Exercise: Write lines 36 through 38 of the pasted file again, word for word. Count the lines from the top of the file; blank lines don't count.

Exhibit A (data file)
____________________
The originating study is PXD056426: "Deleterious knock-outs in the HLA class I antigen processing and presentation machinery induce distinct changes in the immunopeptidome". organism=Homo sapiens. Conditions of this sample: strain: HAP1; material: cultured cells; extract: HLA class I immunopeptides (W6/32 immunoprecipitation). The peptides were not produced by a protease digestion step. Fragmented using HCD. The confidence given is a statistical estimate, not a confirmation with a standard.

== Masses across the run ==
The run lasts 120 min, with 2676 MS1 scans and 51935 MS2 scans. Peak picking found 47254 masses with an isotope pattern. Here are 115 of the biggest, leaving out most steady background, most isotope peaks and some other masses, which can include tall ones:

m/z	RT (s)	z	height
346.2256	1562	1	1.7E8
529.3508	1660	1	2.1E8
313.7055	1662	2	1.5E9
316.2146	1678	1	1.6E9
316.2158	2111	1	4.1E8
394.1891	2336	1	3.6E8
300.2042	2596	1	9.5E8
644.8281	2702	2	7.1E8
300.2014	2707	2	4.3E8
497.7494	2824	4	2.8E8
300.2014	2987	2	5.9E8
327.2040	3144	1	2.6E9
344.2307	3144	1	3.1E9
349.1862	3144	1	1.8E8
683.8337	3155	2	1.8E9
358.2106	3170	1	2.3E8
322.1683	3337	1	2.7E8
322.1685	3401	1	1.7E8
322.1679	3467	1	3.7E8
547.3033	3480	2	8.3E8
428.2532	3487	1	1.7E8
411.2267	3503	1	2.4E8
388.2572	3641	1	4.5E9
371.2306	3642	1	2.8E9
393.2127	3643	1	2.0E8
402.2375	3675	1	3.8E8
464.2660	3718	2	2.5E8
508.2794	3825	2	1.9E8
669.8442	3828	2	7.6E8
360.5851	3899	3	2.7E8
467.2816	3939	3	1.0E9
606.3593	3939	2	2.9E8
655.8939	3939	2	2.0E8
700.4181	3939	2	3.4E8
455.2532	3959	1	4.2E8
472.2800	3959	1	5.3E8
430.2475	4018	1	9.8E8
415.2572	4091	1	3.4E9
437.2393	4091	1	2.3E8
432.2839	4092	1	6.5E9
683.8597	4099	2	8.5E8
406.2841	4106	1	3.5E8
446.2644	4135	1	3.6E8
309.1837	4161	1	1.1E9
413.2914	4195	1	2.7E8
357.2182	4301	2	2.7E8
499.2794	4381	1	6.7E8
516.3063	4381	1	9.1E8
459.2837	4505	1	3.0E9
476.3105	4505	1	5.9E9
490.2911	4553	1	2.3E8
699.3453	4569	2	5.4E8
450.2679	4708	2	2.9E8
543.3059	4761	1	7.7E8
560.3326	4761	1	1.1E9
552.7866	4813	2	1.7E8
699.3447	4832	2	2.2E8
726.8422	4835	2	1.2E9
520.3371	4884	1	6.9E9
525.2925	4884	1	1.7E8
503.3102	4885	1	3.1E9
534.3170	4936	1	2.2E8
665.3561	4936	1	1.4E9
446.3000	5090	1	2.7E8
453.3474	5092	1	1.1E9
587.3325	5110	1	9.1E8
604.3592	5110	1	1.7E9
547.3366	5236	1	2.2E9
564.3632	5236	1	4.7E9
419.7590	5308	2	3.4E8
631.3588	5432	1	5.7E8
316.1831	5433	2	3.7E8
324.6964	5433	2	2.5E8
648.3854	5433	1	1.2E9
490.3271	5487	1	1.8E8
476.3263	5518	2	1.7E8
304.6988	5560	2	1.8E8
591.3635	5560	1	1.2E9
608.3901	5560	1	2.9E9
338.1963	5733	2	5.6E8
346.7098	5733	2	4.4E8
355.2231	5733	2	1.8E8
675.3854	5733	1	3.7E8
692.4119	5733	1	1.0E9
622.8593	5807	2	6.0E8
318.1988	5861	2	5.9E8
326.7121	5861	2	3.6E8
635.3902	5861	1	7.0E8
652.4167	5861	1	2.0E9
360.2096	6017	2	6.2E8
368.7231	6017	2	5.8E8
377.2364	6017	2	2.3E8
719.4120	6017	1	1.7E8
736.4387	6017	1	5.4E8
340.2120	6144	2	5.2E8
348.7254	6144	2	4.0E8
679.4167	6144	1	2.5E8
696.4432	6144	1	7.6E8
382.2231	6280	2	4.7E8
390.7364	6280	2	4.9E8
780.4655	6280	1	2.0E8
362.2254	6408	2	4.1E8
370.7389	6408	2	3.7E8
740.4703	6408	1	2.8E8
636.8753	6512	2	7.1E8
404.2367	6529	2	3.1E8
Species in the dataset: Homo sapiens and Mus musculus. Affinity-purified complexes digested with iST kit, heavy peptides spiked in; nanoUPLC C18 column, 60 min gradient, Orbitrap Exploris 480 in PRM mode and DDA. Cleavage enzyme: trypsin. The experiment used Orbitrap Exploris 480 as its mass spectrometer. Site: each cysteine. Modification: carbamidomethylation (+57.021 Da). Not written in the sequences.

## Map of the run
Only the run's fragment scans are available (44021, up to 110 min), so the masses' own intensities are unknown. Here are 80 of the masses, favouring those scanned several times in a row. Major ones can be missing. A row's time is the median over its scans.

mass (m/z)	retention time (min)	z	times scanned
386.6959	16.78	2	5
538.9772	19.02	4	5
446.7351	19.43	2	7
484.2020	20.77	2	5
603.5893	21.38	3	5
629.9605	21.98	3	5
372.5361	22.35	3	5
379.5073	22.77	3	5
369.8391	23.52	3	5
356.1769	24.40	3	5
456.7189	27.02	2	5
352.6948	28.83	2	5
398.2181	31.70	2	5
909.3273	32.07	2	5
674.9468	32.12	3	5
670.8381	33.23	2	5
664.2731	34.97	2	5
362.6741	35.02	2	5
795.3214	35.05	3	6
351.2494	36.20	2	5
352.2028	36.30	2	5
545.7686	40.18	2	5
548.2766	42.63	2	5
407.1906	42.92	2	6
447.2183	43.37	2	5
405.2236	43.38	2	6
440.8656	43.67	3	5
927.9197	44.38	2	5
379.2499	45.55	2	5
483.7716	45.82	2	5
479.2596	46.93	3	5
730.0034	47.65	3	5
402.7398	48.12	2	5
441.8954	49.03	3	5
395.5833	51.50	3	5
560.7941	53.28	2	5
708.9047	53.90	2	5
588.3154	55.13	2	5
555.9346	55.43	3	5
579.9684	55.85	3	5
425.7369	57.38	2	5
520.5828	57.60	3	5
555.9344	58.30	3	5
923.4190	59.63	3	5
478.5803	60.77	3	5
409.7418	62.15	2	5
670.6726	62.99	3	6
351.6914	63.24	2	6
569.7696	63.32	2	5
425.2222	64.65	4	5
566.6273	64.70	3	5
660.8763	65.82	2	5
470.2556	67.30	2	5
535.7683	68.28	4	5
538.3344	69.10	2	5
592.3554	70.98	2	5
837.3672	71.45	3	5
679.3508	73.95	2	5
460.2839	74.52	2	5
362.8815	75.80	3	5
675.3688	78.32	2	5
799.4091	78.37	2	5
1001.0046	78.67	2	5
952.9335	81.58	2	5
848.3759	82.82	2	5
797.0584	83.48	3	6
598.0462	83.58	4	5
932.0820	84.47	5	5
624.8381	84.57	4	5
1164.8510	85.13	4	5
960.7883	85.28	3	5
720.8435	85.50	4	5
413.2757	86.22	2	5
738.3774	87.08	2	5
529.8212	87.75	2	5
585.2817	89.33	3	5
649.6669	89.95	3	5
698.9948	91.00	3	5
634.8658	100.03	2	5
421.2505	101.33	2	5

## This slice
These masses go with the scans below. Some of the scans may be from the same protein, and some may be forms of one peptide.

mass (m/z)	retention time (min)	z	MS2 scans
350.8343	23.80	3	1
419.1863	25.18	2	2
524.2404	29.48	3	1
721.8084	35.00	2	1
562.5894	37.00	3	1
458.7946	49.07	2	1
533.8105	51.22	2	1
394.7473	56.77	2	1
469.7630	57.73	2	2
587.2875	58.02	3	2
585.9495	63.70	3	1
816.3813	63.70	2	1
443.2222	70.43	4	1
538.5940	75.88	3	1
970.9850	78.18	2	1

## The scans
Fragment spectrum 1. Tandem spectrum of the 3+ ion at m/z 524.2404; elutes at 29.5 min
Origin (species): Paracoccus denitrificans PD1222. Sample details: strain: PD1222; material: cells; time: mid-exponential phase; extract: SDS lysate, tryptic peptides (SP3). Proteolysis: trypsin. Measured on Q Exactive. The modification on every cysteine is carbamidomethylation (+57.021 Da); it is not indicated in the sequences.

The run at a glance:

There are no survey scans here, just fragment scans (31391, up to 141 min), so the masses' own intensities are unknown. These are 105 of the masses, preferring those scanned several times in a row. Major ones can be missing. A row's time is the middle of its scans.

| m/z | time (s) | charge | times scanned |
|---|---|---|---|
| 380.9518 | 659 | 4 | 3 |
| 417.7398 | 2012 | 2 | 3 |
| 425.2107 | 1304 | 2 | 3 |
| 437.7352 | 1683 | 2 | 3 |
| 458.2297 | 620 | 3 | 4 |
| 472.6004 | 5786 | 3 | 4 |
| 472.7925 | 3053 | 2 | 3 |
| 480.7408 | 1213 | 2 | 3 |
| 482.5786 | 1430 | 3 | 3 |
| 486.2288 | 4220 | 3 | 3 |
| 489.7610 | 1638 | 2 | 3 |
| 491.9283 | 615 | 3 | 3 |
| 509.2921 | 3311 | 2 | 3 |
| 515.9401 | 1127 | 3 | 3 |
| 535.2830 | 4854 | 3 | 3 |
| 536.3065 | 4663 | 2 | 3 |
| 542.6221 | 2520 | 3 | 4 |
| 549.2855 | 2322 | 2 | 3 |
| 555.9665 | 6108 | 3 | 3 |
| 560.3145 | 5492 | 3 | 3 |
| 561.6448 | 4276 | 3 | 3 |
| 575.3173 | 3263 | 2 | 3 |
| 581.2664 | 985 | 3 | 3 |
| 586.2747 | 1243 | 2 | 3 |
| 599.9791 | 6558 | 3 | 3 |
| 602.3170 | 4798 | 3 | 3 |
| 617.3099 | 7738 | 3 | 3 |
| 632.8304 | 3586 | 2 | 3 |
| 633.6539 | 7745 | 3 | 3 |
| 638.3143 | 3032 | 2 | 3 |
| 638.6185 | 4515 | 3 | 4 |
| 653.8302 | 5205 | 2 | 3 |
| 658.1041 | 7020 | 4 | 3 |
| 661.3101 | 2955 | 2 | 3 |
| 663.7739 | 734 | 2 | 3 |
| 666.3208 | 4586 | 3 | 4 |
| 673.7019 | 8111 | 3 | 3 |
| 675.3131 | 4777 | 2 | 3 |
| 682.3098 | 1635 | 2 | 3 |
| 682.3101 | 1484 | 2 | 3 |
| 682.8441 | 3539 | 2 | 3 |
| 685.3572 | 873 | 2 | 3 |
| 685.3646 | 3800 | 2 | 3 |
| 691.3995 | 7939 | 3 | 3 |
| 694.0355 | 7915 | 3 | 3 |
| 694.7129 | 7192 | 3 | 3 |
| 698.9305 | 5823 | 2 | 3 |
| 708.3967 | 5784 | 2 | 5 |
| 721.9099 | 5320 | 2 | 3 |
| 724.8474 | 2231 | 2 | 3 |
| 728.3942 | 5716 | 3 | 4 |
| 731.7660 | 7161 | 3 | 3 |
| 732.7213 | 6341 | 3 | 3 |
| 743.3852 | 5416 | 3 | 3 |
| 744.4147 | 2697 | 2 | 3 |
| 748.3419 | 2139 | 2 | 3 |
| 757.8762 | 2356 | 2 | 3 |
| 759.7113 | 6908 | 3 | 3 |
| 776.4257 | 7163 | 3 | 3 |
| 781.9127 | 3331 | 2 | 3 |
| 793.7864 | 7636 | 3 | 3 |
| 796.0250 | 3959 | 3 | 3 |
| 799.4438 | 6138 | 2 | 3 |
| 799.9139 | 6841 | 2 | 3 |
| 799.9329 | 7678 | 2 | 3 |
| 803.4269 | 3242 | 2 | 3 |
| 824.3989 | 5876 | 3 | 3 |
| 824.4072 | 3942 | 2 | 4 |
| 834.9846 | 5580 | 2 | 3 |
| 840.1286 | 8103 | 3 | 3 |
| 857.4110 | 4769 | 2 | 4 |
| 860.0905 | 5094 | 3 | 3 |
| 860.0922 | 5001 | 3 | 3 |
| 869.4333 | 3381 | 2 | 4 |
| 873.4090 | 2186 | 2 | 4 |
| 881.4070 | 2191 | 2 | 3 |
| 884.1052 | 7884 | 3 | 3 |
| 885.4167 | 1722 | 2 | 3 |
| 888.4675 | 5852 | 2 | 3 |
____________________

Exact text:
606.3593	3939	2	2.9E8
655.8939	3939	2	2.0E8
700.4181	3939	2	3.4E8